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ING Q4 pre-tax profit hit by regulatory costs
ING Groep, the largest Dutch financial services company, reported a fourth-quarter pre-tax profit of 1.34 billion euros (S$2 billion) on Thursday, slightly below analysts' estimates as regulatory costs rose.
Analysts polled by Refinitiv had forecast an average of 1.61 billion euros in underlying pre-tax profit for the three months ended Dec 31, compared with 1.69 billion euros a year earlier.
"Pricing discipline and growth helped counter the pressure of negative interest rates," said CEO Ralph Hamers.
The company's net interest margin, a key measure of profitability, rose by three basis points to 1.57 per cent from a quarter earlier, thanks to improved lending margins and better return on funds stored at the European Central Bank.
However "we recorded a 4.5 per cent rise in underlying expenses for 2019, which includes a marked increase in regulatory costs, as well as costs related to our KYC (know your customer) enhancement programme", Mr Hamers said on a media call, adding that most of those costs will be recurring.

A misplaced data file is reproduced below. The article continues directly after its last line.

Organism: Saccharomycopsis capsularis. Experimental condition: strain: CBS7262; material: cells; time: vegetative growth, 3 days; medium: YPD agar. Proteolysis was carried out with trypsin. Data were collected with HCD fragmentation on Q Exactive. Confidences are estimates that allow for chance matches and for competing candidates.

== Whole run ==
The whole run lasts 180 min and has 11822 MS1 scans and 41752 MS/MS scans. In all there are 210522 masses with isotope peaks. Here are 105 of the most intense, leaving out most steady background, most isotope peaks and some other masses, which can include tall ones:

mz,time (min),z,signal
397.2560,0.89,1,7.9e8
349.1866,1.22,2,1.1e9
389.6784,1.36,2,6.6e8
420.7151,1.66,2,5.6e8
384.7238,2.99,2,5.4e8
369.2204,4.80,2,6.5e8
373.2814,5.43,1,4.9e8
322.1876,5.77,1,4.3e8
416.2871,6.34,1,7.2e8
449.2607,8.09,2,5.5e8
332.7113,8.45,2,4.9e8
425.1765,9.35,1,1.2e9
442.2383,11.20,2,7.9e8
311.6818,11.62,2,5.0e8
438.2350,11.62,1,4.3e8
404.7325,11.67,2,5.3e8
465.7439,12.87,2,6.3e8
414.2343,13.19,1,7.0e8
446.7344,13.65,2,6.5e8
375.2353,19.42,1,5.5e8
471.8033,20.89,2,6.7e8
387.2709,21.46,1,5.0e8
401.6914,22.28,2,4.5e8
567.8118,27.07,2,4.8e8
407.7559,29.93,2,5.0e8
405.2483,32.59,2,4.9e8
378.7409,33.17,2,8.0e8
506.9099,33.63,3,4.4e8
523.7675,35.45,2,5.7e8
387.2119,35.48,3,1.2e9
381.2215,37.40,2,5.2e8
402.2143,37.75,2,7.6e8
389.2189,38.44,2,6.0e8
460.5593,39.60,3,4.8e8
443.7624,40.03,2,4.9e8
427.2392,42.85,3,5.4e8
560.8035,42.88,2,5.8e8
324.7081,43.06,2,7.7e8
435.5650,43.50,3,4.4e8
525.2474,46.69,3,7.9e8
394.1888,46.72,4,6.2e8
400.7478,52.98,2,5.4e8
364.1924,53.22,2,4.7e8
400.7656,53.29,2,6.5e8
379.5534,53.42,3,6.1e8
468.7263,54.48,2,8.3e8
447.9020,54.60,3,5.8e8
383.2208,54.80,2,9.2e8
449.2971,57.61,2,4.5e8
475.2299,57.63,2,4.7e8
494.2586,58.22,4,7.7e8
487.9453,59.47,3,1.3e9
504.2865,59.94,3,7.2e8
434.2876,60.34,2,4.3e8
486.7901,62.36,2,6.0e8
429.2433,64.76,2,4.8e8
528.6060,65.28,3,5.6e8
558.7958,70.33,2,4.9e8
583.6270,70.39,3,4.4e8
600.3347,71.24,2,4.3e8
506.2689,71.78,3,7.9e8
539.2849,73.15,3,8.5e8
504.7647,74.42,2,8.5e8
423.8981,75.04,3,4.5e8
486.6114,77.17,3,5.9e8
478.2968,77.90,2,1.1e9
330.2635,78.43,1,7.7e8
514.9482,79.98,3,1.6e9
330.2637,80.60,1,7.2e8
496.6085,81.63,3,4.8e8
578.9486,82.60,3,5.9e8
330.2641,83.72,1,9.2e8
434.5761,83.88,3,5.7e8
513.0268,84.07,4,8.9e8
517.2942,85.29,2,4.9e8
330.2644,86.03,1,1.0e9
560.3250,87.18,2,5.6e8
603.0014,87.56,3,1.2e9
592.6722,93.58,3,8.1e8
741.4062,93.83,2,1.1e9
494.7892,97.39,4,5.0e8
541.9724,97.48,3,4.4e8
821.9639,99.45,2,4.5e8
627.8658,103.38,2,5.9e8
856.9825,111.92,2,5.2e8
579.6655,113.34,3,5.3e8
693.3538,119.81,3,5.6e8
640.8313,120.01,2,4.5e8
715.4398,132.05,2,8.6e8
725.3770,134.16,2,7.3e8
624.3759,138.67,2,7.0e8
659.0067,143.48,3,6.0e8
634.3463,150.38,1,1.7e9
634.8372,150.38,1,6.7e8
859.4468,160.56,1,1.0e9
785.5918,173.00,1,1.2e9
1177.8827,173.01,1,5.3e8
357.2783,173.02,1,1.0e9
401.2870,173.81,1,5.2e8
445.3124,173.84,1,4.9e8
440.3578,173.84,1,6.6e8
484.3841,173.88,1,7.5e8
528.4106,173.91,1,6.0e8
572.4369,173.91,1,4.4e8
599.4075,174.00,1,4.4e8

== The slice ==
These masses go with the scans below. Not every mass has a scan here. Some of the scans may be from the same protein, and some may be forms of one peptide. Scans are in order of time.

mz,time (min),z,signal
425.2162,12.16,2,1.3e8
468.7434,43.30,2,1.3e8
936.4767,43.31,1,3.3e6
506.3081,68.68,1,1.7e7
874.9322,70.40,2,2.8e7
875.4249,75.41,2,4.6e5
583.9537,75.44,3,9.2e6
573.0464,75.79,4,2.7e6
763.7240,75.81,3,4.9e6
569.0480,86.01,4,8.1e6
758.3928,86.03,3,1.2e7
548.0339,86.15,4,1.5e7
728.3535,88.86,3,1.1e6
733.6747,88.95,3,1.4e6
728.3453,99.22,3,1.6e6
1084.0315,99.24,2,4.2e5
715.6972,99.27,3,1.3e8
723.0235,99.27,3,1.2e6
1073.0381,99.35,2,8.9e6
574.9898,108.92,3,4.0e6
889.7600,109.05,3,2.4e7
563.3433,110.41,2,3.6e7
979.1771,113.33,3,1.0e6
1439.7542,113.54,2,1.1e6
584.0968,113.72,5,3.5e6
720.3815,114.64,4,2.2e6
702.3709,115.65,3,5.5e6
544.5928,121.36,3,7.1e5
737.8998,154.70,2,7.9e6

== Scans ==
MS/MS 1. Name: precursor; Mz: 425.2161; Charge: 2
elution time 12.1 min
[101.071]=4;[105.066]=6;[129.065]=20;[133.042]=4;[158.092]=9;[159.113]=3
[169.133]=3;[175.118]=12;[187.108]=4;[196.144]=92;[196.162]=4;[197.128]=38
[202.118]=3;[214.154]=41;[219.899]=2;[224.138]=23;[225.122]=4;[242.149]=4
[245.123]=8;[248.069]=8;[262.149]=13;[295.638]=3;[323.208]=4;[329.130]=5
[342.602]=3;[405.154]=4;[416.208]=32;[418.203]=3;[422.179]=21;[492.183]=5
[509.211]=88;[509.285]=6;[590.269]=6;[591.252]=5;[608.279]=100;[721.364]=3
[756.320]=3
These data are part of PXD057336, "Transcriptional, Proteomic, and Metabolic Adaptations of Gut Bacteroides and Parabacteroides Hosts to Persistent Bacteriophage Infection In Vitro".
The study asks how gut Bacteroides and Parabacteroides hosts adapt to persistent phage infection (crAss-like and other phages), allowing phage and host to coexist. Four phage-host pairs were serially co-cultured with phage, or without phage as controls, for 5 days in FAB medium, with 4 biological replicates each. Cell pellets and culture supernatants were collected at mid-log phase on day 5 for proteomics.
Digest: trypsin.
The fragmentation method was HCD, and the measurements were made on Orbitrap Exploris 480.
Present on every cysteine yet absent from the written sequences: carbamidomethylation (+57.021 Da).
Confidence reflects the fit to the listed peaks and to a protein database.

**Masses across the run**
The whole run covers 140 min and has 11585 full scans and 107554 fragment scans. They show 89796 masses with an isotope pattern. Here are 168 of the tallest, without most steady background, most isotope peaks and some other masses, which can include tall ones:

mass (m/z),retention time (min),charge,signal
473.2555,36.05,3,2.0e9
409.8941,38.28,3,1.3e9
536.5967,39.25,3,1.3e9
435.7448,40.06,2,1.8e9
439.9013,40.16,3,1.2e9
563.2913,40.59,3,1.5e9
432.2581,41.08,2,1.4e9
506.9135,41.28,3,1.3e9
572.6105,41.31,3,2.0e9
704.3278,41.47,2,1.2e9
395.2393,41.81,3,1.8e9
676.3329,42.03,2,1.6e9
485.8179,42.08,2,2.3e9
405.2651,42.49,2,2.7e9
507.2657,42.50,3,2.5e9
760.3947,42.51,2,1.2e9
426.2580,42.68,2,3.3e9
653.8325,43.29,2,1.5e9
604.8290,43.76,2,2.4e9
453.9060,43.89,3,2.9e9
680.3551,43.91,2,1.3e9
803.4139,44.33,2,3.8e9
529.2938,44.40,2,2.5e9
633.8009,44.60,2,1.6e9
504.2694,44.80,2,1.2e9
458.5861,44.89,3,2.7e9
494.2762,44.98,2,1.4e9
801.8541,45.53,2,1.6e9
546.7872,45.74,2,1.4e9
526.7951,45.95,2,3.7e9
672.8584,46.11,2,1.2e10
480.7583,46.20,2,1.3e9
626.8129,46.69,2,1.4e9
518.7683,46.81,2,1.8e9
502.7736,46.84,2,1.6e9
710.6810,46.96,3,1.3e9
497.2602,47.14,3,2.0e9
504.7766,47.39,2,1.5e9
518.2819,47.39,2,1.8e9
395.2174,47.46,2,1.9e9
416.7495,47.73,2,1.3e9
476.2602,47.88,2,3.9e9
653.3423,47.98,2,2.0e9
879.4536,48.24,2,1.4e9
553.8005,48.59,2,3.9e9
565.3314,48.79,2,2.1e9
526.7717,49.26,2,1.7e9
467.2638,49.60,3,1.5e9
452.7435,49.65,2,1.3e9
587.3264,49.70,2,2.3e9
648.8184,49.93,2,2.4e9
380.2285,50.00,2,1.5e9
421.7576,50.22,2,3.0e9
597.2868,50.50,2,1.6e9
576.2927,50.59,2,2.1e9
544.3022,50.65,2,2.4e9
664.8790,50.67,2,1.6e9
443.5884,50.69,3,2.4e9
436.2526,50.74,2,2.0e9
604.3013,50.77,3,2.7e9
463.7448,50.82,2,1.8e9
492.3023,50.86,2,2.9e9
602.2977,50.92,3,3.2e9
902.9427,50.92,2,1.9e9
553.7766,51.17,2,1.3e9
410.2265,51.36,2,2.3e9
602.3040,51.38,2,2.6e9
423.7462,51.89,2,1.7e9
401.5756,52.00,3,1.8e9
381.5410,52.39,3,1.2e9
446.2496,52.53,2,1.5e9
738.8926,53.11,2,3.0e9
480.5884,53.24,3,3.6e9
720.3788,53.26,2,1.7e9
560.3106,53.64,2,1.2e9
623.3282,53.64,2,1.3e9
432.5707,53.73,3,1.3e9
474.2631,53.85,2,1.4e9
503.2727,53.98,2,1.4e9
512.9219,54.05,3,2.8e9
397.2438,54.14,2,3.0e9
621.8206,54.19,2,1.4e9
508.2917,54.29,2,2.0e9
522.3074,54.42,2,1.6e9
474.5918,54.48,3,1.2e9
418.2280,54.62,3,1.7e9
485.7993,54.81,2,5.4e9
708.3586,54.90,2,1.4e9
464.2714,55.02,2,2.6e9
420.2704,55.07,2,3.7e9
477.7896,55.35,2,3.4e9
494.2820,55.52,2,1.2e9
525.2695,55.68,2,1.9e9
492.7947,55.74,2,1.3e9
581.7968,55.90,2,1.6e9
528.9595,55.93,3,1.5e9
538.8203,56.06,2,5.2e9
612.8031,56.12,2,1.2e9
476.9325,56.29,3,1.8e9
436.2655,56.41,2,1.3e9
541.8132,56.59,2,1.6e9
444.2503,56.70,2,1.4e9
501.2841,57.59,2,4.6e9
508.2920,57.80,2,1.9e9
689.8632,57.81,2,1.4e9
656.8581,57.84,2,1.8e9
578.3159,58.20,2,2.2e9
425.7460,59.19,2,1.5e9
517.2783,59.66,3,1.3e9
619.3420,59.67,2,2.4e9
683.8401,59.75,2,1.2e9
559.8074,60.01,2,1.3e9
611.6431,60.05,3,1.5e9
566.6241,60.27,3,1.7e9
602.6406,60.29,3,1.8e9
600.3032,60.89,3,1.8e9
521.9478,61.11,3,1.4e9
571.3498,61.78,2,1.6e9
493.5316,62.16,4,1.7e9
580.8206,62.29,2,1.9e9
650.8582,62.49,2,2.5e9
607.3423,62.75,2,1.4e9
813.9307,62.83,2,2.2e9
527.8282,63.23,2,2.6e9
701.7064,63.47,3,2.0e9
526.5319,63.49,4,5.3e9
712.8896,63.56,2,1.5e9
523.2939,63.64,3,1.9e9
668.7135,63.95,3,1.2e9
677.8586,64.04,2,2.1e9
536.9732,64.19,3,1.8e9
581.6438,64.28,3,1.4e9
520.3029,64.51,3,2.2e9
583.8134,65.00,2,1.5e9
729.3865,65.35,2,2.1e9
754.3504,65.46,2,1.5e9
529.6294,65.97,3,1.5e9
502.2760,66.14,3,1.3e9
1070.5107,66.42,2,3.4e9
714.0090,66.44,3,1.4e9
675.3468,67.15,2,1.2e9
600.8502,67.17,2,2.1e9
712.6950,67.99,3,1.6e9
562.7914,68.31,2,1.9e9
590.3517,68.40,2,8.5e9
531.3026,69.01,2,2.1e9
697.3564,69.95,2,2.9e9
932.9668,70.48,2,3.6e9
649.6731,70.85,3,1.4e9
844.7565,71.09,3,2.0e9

ING has spent heavily on staff and systems to detect money laundering among customers, after being fined US$900 million in 2018 by prosecutors in 2018. The cost increase hurt ING cost-income ratio, which rose to 56.6 per cent for the full year from 54.8 per cent in 2018.
Provisions for bad loans also increased in the quarter, due in part to what ING said was a single provision for a fraud case in Asia. Loan provisions rose to 303 million euros from 266 million euros a year ago, which ING said was still lower than a through-the-cycle average.
The bank said that it continued to win new customers throughout the year.
Customer deposits increased by 3.8 billion euros to 555.8 billion euros in the fourth quarter of 2018, driven by a strong influx from Germany. REUTERS